As you will be aware, the health and social care sector (like others) is working hard to maintain essential services in what are extremely challenging times. Whilst the manner in which many of us work is being adapted in line with current Government and Public Health England guidance, it is recognised that much of the work we undertake can’t simply just stop. So, there is a balance to be had between ensuring, as far as possible, the wellbeing of everyone (especially vulnerable people) and maintaining vital services. I am committed to maintaining as many of the services I provide throughout this period of uncertainty whilst acting responsibly to help ensure the safety of those I work with, vulnerable people and their carers.

To this end, until further notice, the following will apply:

Where possible, I will assess and consult people using non face-to-face methods such as Skype and telephone calls. Sometimes this is not possible and, in those situations, where safe to do so, I will continue with a face-to-face approach. If this is required, current Government guidelines will be followed. Whichever method will be adopted will depend entirely upon the nature and urgency of the work and will be discussed with the instructing party and care providers where applicable.

I wish you a safe and healthy time as we work together over the coming months,

Best Wishes, Gary.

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Tel: 0203 617 1255

CCTV Mental Capacity Assessment

CCTV is sometimes used inside a person’s house when they require care and support or the supervision of others.  It is sometimes used as a substitute to another person physically being present with the person who requires care and support.  However, if the person can’t consent to its use, it shouldn’t always be assumed that CCTV is the best option for the person or that the person would consent to it if they could.  Although intended to provide a level of safety, CCTV is quite an intrusion upon a person’s private life.  Where it is suspected that the person might lack the mental capacity to consent to the use of CCTV in their home, their capacity should be assessed, and best interests principles adopted if they lack capacity to consent.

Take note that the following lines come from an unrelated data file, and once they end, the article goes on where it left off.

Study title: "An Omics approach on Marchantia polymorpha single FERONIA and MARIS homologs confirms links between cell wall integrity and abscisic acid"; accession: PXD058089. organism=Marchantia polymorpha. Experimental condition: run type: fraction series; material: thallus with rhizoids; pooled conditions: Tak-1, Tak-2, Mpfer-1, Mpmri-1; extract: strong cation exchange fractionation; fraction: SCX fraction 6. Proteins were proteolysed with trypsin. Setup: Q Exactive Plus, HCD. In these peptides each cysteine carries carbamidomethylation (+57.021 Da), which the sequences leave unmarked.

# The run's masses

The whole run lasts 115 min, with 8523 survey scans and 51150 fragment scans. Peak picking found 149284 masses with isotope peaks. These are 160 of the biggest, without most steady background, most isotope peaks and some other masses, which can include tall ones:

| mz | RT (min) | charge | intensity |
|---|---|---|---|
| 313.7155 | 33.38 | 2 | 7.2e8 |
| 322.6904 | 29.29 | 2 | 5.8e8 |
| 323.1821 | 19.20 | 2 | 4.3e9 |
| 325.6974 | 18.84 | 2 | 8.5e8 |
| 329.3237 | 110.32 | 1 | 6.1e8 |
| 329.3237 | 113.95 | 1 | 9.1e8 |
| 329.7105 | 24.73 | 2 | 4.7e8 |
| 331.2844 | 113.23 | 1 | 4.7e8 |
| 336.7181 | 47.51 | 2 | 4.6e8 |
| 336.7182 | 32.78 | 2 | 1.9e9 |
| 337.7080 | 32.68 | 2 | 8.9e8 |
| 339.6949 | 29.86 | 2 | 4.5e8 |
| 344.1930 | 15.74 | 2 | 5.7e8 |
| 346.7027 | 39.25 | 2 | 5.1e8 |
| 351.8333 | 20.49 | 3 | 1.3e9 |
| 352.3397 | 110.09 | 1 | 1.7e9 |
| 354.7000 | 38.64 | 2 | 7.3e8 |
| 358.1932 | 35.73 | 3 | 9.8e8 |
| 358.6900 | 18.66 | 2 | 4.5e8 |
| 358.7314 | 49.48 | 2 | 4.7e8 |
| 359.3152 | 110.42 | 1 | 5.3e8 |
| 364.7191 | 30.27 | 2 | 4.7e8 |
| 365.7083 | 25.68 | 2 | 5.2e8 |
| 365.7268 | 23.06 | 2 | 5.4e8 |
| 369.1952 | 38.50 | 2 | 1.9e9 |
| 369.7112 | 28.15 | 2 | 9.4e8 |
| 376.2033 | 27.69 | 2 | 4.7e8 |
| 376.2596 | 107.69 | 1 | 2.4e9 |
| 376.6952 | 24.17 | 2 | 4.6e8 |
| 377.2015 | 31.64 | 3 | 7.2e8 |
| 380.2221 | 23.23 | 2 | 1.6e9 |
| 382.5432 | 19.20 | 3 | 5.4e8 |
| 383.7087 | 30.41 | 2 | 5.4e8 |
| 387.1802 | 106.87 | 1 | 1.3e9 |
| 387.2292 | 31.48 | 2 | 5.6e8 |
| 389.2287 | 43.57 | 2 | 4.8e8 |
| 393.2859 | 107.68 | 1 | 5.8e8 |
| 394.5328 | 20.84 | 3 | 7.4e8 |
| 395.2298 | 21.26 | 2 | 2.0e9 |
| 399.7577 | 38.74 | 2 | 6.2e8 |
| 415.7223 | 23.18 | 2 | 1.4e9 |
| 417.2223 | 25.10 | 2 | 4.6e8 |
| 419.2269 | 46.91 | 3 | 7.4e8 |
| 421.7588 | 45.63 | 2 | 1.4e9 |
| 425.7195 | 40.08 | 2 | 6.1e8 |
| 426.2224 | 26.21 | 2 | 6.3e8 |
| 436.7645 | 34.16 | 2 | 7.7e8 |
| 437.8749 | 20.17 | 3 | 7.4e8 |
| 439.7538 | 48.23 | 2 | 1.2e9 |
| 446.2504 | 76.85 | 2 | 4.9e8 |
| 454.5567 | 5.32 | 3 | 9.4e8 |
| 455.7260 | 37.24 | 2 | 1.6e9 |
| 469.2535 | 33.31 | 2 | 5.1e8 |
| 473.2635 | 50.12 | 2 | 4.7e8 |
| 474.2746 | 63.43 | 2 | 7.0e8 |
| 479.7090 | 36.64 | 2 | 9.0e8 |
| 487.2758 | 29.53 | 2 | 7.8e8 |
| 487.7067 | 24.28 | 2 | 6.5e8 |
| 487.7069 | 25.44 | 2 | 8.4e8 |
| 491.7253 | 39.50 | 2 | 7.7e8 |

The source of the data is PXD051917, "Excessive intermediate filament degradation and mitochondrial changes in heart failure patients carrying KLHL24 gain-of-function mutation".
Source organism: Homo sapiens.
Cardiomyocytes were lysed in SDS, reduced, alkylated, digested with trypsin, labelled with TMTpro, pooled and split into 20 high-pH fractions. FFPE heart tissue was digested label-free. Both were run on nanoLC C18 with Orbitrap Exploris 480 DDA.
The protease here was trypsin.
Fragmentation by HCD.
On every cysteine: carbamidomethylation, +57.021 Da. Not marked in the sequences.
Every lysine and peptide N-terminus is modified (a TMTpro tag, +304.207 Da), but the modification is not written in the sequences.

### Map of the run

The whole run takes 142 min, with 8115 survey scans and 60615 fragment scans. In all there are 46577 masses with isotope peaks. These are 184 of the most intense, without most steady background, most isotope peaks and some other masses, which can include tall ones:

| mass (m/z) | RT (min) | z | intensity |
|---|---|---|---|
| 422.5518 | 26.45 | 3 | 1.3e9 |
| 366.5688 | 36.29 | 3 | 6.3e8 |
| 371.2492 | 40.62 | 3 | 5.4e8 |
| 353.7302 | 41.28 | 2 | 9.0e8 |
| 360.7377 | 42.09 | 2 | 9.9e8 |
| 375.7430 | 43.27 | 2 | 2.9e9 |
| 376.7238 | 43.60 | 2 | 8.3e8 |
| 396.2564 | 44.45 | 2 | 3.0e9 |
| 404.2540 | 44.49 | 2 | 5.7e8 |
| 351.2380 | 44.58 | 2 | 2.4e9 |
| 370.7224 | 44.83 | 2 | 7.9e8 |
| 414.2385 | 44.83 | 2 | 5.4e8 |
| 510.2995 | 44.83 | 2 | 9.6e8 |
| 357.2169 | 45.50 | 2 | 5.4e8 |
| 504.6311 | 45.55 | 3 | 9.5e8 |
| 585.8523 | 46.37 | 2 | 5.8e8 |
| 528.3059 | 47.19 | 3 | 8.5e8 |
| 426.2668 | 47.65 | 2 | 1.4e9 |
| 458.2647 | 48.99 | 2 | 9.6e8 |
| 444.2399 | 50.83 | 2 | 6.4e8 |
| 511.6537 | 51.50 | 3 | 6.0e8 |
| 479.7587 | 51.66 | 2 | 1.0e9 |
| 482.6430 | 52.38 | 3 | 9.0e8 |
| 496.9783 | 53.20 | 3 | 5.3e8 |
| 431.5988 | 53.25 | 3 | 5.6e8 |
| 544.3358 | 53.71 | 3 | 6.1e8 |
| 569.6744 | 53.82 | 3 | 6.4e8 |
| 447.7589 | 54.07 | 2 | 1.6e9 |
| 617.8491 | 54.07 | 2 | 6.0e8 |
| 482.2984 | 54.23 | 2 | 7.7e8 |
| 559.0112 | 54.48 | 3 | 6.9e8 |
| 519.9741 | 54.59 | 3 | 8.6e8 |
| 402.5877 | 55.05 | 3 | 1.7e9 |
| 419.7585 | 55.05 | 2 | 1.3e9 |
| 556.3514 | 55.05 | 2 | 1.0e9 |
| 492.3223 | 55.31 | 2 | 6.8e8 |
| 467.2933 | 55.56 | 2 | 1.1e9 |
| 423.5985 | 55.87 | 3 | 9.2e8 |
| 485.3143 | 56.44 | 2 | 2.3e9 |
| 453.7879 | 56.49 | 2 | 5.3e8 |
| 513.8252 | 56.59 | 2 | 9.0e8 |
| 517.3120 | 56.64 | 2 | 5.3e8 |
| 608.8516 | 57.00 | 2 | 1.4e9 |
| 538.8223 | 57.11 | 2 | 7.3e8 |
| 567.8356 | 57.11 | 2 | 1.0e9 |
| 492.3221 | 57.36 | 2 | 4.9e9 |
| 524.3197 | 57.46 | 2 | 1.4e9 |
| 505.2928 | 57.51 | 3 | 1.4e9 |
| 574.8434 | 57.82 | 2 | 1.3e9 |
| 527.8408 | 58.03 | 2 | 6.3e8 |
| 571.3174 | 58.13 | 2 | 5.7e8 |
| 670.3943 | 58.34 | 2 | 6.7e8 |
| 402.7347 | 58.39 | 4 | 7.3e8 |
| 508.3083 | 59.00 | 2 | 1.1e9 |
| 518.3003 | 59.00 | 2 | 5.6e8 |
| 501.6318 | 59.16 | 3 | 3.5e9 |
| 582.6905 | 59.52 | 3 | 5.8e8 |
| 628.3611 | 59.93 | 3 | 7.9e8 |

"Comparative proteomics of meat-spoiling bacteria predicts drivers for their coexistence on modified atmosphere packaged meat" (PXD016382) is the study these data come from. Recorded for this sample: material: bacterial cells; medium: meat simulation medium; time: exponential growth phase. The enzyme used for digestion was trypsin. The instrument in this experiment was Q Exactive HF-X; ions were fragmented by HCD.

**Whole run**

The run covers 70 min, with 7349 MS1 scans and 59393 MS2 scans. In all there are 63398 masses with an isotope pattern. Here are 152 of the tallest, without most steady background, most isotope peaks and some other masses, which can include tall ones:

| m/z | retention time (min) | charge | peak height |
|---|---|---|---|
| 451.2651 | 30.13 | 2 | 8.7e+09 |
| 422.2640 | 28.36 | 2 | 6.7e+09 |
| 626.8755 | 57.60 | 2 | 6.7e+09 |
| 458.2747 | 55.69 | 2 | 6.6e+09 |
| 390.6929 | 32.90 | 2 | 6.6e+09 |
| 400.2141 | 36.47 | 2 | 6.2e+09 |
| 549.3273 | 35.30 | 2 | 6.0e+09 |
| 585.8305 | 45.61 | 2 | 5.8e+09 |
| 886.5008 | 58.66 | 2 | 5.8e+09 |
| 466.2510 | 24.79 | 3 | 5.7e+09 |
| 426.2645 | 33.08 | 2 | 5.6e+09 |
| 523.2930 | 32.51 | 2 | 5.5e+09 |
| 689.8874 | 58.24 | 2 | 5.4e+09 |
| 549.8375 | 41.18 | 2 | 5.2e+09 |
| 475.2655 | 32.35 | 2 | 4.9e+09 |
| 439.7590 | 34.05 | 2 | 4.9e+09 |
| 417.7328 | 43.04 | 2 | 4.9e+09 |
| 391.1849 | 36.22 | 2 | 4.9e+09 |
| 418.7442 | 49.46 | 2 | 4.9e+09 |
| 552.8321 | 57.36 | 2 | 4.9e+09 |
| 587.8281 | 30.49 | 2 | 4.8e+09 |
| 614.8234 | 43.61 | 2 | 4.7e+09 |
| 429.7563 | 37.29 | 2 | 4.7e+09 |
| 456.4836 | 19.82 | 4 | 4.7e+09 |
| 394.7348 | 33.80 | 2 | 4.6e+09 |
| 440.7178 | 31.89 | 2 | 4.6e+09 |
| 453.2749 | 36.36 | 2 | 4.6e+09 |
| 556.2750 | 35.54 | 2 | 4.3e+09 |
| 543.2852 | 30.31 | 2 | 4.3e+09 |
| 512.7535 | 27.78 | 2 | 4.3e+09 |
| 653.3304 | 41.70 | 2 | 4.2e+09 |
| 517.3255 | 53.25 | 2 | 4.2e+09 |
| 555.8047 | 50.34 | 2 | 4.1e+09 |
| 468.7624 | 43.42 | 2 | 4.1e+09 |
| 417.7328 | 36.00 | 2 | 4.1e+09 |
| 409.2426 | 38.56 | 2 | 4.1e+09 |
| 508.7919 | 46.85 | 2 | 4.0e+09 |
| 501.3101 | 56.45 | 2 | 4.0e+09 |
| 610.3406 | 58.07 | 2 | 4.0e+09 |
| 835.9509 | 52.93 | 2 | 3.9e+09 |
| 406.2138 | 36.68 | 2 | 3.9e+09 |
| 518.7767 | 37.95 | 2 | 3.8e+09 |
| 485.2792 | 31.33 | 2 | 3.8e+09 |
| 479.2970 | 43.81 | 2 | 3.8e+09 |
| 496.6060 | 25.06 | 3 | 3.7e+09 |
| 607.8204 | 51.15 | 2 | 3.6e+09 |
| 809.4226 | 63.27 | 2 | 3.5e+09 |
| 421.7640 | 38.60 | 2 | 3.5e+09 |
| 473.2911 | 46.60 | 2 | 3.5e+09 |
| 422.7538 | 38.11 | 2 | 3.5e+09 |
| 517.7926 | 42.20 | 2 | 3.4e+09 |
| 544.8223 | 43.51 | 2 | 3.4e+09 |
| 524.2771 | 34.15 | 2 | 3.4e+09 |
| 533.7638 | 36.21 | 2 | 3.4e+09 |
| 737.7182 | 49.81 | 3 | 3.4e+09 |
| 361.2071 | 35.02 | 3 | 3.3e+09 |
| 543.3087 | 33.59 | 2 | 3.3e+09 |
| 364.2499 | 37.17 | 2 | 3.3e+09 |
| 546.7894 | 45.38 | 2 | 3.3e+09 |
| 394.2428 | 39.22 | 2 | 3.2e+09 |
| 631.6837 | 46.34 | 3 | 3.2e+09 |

I am instructed by individuals, solicitors and local authorities who require robust, high quality mental capacity assessments and best interests decisions.  As a consultant Social Worker, I am well placed to complete mental capacity assessments for you concerning a person’s ability to consent to the use of CCTV.  I have a significant amount of experience as a practitioner and have completed hundreds of mental capacity assessments since 2009.  I In addition, I am a qualified expert witness and instructed to complete mental capacity assessments ahead of legal proceedings.

How is it decided whether a person lacks capacity?

The assessment process itself involves involve meeting the person (either face-to-face or virtually) and consulting their network of support.  However, the actual assessment framework for this type of decision is contained within the Mental Capacity Act.  This ensures that an objective assessment is completed each time and isn’t subject to personal opinion or assumptions about a particular diagnosis or someone’s age.

When completing a mental capacity assessment for this decision, I adopt best practice principles and adhere to the professional standard of the professional registration and membership bodies I belong to. They are Social Work England, Social Care Wales and the British Association of Social Workers.

How long will the assessment take?

Once instructed, I aim to complete my mental capacity assessments within 10 days with the actual assessment visit usually lasting between 1-2 hours.  If, however you require an assessment completed urgently, please let me know and I will do everything I can to meet your specific timescales.

What happens if a person is assessed as lacking capacity?

If the outcome of the assessment is that the person lacks the mental capacity to make the decision, don’t worry.  The assessment process is about protecting people’s wishes and autonomy as much as anything else.  It’s a process that ensures that people aren’t discriminated against and make decisions for themselves where they’re able to.  If a person is assessed as lacking the mental capacity to consent to CCTV, a best interests decision can be made which takes into consideration their wishes about the matter and explores whether the course of action they wish to take is in fact in their best interests.  I can be instructed to complete mental capacity assessments and best interests decisions in this matter.  If you would like to discuss this further, please don’t hesitate to contact me.